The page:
signs dotted line

Double-yellow line

A double-yellow line is a common road marking meaning different things in many parts of the world.


Double yellow lines were first used in Yorkshire by a farmer (George Bamber) 1822-1903 of Masham, North Yorkshire they were originally used as 'boundary markers' to protect his land. The design of the two yellow lines came from the markings used by George Bamber to identify his sheep. George also used the 'two yellow lines' to identify the access routes to his farm on the road, which on market days were sometimes clogged up with carts from surrounding villagers who were attending the regular markets. The Mayor of Masham (Mr Nesbit) realised the potential and implemented this idea to restrict access to Masham market square on Market days, offenders who left any obstructions where the double yellow lines were painted were fined 4d of which George Bamber received 10%. This idea was then adopted by surrounding villages, the shrewd George Bamber ensured that the 10% received from the Masham fines was also applicable to other villages. The town of Kirkbymoorside in North Yorkshire was the last town in England to adopt the double yellow line concept to restrict parking in the town.


Double yellow lines occur only on the side of carriageways and indicate 'no parking at any time'. Hourly, daily and/or seasonal restrictions may be posted on signs next to the road.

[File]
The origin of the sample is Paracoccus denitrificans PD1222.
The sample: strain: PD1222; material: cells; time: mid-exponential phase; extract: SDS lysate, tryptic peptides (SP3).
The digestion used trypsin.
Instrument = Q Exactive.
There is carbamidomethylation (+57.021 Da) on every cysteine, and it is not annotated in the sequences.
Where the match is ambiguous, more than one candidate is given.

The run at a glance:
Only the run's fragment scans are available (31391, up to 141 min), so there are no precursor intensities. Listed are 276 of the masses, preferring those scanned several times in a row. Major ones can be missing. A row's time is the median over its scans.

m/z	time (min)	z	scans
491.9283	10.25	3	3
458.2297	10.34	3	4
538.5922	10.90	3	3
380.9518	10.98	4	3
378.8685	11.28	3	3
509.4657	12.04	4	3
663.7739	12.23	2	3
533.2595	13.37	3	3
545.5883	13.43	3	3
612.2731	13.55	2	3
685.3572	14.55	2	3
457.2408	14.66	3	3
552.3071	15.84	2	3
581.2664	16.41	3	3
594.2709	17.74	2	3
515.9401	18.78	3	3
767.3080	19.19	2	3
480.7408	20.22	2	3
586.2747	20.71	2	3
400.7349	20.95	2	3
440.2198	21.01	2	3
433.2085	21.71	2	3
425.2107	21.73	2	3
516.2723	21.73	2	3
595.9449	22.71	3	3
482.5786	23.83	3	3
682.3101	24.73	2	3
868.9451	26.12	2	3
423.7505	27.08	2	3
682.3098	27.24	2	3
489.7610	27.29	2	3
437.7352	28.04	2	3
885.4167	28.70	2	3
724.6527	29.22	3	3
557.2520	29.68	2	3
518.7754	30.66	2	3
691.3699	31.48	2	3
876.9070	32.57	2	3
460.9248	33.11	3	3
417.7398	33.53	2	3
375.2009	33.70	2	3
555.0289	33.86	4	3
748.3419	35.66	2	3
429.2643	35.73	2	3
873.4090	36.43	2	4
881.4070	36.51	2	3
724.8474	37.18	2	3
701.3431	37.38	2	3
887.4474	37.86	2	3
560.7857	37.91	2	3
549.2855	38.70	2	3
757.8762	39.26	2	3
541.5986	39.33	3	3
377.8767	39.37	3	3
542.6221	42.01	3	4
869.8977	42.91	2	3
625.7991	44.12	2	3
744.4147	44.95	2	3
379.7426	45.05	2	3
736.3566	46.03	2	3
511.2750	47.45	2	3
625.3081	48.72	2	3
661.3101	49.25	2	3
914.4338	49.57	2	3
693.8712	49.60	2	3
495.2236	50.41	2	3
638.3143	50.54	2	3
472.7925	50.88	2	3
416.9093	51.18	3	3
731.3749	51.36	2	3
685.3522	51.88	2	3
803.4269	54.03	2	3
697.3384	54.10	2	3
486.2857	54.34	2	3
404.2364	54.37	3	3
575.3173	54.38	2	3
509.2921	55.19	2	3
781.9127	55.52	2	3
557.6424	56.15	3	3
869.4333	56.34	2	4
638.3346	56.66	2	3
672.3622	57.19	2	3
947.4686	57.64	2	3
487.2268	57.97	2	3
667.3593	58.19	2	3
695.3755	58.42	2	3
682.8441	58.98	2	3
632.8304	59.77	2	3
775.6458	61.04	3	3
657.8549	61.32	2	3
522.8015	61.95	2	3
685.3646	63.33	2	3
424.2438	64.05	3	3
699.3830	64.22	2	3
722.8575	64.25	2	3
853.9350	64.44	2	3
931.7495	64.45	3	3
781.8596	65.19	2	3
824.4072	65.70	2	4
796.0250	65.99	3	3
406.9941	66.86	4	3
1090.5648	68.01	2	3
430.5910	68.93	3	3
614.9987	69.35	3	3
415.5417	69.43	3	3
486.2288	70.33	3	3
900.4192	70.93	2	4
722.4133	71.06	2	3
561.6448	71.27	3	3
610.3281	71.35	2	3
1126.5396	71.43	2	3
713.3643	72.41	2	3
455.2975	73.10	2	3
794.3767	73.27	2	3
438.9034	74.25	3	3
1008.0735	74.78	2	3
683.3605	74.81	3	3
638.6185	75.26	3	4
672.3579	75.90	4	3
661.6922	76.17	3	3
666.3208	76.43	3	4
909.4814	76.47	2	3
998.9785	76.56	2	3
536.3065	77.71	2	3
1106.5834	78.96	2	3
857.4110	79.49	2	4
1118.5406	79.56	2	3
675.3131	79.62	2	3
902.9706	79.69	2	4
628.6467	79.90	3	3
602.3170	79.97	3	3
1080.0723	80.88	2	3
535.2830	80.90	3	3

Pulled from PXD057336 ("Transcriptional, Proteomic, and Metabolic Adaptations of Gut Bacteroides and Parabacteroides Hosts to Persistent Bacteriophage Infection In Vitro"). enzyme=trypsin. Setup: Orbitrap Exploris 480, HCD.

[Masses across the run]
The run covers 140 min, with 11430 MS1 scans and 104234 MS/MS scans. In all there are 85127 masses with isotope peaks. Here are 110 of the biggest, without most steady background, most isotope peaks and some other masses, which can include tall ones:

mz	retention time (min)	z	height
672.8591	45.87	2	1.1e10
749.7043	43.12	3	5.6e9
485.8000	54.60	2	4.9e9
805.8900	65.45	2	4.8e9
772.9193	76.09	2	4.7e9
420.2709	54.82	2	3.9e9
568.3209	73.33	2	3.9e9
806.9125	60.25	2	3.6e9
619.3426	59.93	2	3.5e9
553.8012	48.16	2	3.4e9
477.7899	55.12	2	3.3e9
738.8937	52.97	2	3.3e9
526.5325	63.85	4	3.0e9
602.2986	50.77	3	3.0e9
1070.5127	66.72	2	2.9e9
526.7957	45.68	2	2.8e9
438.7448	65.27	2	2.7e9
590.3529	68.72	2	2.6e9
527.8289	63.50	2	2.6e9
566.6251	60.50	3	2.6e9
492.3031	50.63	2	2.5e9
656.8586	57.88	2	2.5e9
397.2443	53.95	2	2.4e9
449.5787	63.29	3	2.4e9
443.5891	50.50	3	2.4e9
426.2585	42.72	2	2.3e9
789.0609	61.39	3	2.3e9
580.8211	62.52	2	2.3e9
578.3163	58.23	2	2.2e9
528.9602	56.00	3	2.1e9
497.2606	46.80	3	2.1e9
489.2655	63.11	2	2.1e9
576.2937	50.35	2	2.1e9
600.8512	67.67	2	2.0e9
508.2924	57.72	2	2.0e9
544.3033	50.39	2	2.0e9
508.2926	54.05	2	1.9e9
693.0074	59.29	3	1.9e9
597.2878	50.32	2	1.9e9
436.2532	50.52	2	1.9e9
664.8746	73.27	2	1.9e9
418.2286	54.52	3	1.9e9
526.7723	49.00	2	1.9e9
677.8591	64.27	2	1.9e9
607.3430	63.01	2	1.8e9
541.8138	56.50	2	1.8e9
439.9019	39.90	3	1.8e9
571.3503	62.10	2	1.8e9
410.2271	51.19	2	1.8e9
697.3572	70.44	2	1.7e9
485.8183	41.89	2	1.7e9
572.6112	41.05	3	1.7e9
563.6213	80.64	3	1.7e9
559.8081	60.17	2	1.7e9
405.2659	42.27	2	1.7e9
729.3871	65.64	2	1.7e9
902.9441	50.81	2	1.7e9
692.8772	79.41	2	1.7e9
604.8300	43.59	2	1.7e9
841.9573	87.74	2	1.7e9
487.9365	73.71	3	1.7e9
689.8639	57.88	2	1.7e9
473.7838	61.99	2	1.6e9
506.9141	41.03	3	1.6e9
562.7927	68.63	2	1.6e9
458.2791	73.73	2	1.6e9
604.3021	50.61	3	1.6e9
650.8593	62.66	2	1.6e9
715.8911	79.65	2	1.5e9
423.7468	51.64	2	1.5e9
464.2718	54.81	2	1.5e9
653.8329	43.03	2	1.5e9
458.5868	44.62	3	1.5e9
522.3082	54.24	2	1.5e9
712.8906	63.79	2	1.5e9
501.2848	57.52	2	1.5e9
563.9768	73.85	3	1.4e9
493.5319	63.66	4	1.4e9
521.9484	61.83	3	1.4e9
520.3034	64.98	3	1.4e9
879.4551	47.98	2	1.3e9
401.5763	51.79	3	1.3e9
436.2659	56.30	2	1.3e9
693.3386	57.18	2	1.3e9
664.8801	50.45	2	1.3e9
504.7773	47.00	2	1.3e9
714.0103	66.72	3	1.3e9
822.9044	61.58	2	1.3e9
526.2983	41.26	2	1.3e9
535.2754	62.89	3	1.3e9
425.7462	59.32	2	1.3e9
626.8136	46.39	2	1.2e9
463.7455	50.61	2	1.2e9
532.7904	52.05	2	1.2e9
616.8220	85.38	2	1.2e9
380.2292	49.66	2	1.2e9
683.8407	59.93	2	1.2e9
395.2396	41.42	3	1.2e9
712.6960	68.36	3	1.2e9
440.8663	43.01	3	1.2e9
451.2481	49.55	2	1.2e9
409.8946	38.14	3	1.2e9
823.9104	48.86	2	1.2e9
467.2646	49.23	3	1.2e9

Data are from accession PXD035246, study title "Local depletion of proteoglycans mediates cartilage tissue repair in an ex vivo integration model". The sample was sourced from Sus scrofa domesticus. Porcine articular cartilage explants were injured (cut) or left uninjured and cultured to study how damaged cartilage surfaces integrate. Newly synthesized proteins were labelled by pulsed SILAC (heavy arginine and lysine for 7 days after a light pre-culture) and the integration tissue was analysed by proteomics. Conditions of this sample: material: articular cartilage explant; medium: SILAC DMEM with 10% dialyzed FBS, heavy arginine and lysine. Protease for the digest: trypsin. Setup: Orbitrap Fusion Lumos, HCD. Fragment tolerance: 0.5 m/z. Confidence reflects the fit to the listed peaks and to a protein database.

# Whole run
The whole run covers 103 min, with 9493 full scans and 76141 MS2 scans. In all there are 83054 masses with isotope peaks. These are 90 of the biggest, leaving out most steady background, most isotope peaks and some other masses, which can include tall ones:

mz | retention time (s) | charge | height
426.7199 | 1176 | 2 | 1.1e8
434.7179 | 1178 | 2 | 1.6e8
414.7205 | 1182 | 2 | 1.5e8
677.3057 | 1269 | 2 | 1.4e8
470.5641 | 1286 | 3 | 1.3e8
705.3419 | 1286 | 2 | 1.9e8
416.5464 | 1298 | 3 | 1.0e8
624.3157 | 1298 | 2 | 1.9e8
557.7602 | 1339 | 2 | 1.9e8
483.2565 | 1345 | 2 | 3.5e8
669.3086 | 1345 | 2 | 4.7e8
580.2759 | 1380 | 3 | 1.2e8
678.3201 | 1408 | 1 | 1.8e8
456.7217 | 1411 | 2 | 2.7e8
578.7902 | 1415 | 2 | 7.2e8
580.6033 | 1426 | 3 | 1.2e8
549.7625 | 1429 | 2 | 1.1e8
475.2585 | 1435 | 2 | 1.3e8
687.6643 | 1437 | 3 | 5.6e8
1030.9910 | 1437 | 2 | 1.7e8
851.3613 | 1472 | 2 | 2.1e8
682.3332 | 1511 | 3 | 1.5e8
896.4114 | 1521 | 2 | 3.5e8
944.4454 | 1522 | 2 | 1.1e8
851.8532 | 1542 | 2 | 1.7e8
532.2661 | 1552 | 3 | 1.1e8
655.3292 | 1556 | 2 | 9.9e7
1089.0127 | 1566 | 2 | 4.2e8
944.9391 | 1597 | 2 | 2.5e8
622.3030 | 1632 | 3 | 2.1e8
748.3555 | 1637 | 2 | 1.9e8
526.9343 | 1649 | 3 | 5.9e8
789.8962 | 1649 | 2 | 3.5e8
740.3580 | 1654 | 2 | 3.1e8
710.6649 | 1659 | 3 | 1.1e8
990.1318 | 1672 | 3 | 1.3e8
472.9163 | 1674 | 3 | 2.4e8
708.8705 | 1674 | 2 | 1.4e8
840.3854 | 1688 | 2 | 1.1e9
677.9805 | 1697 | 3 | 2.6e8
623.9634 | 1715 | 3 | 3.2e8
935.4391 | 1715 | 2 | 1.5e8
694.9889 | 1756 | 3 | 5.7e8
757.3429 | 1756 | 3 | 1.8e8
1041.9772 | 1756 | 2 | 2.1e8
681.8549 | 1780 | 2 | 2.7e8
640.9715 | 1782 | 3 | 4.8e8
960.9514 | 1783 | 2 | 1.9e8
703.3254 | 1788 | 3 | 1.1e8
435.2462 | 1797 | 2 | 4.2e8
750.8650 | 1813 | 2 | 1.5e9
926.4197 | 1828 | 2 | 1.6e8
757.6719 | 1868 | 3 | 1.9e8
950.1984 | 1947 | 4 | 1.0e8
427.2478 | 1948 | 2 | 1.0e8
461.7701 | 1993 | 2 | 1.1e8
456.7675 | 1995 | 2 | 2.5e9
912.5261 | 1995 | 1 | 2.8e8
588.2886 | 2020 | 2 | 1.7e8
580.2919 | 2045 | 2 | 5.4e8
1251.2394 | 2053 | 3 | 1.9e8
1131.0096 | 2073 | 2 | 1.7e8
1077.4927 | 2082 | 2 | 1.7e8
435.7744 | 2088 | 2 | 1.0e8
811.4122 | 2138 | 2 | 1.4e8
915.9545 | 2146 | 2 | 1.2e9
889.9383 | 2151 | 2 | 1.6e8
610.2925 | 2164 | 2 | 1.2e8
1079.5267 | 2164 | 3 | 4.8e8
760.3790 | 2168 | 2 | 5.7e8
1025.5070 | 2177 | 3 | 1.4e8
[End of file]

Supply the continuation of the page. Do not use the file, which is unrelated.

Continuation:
British influence

Countries that were once part of the British Empire are likely to retain a modified version of the British laws including the basic principles regarding road safety.

Hong Kong

Hong Kong is the one of the regions using double yellow lines on the side of carriageways outside the UK.


Singapore, an ex-crown colony of the UK, also uses double-yellow lines to indicate no parking at the sides.


Mauritius was once a British colony, and today still applies double yellow line to mark restricted parking areas at all hours on the side of carriageways.


In all provinces of Canada, a double-yellow line, (called double-solid), simply means that it is unsafe, and illegal to pass for traffic travelling in either direction. It is usually found up on rolling hills where visibility is limited, or through corners.


A double-yellow line is a painted marking on the highway that indicates restriction against the opposing side of the highway. A major exception of the restriction is emergency maneuvers or when there is a half-to-half phase construction project on 4-lane arterials going on, not to mention contraflow lane reversal allows cars to go all one direction albeit the line restriction. Another reason for a double-yellow line is for no passing zones. Many double-yellow lines exist in the form of a solid line with a dotted line aside of it. The dotted-solid setup is often put on 5-lane arterial streets; they are placed pace-opposite in Ontario.

Check state regulations regarding overtaking vehicles in the presence of solid yellow lines. In some states, it's not against the law to overtake vehicles in the presence of solid yellow lines if it is safe to do so. Section 3303 and 3305 of the PA driver code are examples.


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